24. macrumors 65816

    OK, some of you think Apple can't tie their software to their hardware? So that means I can get the Navigation software from say a Mercedes and load it on a Dodge? Also, look back to the 90's when Apple did license out it's OS, the company almost went out of business.

    If Apple were forced to license out their OS, guess what, they're going to operate just like Microsoft and sell 6 different versions for $400+. I HOPE Psystar loses. Apple does retain the right to determine if their IP, i.e. Mac OSX should only run on they're hardware. It's also clearly printed on the box the requirements to install said OS. If you don't like, you don't buy it.

    This will most assuredly hurt the hackintosh community more than anything else. For those that still think Mac's are too expensive; so the world should change everything so that you can afford something nice? Why are you not crying that a Bugatti sells for 2+ million when you can only afford a $30K car. Should Bugatti be forced to sell there cars for less so you can afford them?

    Another thing that will be hurt is Apple's quality hardware. They will not put the R&D in to developing new systems. The reason Apple has done so well in the past several years is there time-tested way of doing business.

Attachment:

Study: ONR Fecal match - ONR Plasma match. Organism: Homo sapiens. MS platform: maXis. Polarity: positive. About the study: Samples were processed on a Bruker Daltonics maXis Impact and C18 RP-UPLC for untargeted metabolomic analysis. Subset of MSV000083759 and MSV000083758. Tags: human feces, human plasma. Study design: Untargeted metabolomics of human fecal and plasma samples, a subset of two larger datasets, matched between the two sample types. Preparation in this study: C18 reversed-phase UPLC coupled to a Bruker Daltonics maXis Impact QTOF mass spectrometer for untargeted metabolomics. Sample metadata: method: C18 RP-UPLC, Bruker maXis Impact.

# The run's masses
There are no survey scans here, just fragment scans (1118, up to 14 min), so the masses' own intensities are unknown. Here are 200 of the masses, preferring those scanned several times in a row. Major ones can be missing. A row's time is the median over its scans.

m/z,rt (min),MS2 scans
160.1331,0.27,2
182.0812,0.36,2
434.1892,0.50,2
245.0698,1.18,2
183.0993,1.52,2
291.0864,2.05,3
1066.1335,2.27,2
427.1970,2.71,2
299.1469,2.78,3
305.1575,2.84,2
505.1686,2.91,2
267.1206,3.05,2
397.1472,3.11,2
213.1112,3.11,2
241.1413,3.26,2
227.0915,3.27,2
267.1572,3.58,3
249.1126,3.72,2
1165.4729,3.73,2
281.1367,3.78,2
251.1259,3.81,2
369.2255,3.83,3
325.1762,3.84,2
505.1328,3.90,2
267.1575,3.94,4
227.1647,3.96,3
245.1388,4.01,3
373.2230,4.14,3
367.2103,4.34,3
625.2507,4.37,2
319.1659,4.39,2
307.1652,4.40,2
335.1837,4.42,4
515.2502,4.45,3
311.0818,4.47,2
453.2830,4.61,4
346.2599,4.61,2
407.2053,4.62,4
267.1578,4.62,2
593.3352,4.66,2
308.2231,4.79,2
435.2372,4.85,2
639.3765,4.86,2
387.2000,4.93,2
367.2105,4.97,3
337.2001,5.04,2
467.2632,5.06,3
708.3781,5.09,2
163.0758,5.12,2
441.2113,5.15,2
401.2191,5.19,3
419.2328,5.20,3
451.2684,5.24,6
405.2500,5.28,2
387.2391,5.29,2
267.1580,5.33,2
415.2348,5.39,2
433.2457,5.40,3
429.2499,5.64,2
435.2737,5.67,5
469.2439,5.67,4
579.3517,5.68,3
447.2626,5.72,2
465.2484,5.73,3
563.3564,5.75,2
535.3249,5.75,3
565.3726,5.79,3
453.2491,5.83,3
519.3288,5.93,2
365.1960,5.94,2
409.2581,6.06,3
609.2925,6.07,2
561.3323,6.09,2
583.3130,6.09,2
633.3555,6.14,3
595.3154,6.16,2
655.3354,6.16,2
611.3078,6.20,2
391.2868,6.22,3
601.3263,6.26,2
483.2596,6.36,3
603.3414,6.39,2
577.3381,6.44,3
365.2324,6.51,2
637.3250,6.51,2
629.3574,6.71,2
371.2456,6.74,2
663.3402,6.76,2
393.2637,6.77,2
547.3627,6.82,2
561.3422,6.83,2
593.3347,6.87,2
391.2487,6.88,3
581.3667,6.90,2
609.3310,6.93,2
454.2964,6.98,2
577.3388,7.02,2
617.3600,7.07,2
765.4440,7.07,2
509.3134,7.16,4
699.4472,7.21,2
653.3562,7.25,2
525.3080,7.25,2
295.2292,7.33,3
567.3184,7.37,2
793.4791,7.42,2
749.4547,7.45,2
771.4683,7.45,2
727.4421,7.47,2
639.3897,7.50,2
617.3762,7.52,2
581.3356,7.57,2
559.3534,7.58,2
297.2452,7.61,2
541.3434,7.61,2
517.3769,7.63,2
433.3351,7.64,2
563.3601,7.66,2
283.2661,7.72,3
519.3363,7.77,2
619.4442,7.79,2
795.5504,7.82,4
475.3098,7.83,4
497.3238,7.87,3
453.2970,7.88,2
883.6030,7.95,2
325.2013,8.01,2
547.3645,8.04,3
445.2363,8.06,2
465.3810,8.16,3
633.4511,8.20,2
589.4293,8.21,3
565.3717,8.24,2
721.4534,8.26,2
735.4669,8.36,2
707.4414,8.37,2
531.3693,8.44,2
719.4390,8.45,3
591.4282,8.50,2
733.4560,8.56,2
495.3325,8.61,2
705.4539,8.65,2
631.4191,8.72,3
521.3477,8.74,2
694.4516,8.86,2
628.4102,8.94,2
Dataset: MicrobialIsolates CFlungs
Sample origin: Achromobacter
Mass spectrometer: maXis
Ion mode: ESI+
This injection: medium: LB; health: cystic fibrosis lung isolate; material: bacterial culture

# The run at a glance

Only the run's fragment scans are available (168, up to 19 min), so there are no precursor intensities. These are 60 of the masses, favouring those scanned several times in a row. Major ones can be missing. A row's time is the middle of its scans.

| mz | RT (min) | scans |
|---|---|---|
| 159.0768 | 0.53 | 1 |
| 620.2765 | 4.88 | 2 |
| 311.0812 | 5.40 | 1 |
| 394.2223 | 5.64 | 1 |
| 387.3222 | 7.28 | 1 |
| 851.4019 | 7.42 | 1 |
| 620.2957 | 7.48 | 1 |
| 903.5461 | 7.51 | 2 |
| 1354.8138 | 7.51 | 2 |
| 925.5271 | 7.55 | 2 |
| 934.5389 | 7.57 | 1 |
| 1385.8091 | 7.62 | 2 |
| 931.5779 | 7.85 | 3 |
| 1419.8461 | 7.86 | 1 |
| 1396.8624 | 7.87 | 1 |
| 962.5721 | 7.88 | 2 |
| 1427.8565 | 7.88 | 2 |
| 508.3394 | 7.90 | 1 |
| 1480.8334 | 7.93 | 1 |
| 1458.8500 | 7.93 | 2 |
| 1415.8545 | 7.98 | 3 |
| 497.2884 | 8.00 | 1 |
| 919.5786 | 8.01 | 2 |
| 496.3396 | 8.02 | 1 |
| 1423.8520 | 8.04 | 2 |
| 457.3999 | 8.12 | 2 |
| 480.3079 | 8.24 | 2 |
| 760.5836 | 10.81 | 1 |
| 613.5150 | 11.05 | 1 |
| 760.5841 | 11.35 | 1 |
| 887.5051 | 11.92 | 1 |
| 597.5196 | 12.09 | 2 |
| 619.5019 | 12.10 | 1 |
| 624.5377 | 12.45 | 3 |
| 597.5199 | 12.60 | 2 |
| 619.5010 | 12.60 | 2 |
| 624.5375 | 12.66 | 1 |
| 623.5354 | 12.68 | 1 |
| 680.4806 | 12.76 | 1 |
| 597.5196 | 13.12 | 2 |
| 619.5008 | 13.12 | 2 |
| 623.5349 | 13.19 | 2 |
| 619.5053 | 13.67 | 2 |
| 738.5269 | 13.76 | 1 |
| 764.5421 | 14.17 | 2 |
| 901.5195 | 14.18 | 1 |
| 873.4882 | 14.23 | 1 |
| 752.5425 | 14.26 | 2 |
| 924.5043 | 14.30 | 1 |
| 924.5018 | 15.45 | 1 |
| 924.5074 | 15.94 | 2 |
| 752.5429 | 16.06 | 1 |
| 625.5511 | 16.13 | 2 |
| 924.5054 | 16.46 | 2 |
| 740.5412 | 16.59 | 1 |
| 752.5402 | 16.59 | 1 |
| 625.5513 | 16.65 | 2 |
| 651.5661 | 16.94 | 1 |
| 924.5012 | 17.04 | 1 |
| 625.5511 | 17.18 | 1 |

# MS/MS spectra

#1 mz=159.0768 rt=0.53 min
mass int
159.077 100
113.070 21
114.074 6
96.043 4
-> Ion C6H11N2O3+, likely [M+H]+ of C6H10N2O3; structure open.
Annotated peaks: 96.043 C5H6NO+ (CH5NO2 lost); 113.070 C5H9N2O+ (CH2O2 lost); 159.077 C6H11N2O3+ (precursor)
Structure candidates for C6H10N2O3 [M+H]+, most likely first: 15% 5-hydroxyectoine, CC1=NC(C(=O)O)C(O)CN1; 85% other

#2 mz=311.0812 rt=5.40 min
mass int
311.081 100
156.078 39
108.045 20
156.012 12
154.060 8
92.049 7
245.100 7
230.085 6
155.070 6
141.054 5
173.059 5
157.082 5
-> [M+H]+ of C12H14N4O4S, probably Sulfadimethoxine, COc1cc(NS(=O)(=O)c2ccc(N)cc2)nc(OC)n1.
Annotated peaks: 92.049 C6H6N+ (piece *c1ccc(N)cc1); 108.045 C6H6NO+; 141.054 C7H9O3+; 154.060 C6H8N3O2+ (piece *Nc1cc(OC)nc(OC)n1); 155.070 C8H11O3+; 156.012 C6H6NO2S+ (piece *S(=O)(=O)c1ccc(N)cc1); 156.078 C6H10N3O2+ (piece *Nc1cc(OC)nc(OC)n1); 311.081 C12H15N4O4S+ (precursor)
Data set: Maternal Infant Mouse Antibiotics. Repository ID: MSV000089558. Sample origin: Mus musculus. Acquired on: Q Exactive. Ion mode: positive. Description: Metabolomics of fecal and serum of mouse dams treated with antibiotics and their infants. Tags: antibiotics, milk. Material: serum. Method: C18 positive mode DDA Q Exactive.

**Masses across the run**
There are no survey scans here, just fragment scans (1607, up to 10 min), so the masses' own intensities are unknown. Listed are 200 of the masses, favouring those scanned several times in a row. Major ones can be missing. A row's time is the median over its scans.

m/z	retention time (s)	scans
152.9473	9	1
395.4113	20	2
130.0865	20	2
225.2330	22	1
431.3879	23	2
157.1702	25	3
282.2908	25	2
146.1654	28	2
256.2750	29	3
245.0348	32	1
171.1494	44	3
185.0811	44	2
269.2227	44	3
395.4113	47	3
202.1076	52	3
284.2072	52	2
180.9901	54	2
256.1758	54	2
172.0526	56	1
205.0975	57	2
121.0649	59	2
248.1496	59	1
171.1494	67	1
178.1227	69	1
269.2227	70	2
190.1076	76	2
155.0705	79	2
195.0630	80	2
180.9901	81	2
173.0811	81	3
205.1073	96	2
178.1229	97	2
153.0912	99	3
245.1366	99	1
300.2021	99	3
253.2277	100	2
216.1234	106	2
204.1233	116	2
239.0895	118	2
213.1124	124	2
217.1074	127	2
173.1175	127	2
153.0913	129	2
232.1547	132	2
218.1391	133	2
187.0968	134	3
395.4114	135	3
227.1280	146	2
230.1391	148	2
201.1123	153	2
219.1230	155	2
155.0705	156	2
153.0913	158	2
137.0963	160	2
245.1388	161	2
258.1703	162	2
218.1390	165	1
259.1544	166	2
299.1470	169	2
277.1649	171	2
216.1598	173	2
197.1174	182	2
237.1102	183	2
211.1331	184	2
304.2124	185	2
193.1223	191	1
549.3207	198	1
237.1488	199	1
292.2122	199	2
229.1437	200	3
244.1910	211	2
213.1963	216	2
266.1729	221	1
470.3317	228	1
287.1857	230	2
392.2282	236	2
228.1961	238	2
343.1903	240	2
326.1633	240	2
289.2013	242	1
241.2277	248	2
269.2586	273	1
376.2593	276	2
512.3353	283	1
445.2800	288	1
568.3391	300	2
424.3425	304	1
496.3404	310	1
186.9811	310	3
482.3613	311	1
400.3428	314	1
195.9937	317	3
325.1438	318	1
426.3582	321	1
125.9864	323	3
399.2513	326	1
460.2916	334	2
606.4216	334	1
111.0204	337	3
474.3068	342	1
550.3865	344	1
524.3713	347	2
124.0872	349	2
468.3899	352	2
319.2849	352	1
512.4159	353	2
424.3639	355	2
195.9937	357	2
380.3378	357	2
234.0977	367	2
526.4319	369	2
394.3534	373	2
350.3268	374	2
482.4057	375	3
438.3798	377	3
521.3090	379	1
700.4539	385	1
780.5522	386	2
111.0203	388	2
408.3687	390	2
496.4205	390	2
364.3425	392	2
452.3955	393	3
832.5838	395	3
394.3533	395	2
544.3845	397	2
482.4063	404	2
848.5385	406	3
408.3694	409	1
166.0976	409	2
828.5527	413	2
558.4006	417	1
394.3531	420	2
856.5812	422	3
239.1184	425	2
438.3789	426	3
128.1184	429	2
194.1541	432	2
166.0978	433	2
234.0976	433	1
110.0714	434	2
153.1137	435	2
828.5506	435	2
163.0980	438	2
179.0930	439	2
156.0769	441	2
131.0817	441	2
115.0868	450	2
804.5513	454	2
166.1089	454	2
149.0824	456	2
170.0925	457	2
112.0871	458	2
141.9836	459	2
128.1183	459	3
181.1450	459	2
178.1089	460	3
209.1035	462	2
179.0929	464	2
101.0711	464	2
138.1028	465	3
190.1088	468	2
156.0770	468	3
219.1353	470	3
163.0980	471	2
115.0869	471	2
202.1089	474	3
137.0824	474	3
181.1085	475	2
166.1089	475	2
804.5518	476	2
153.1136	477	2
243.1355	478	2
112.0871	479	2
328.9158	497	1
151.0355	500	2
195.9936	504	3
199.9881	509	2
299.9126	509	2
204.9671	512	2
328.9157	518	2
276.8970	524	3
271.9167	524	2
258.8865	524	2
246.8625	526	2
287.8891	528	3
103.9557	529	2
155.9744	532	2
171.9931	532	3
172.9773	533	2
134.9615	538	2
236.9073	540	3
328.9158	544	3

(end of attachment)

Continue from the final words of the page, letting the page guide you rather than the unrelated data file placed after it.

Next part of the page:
I wish Apple luck, and I hope they prevail. I also hope the backers of these guys are brought into the open and Apple takes measures against them.
  25. macrumors newbie

    I disagree. It only went to court because someone had enough money to take it there.

    Realistically, can Apple guarantee that OS X will run on any computer and still maintain the high level of reliability that we've come to expect? Of course not. OS X is engineered, tested, and licensed for specific hardware. As a result, it's more reliable than anything out there. That's why people are willing to pay so much more for the OS and computers it's designed to run on.

    Psystar will argue that OS X can run well on a wide variety of computers and they're obviously willing to support it. Either way, they're just trying to ride the coattails of Apple's success.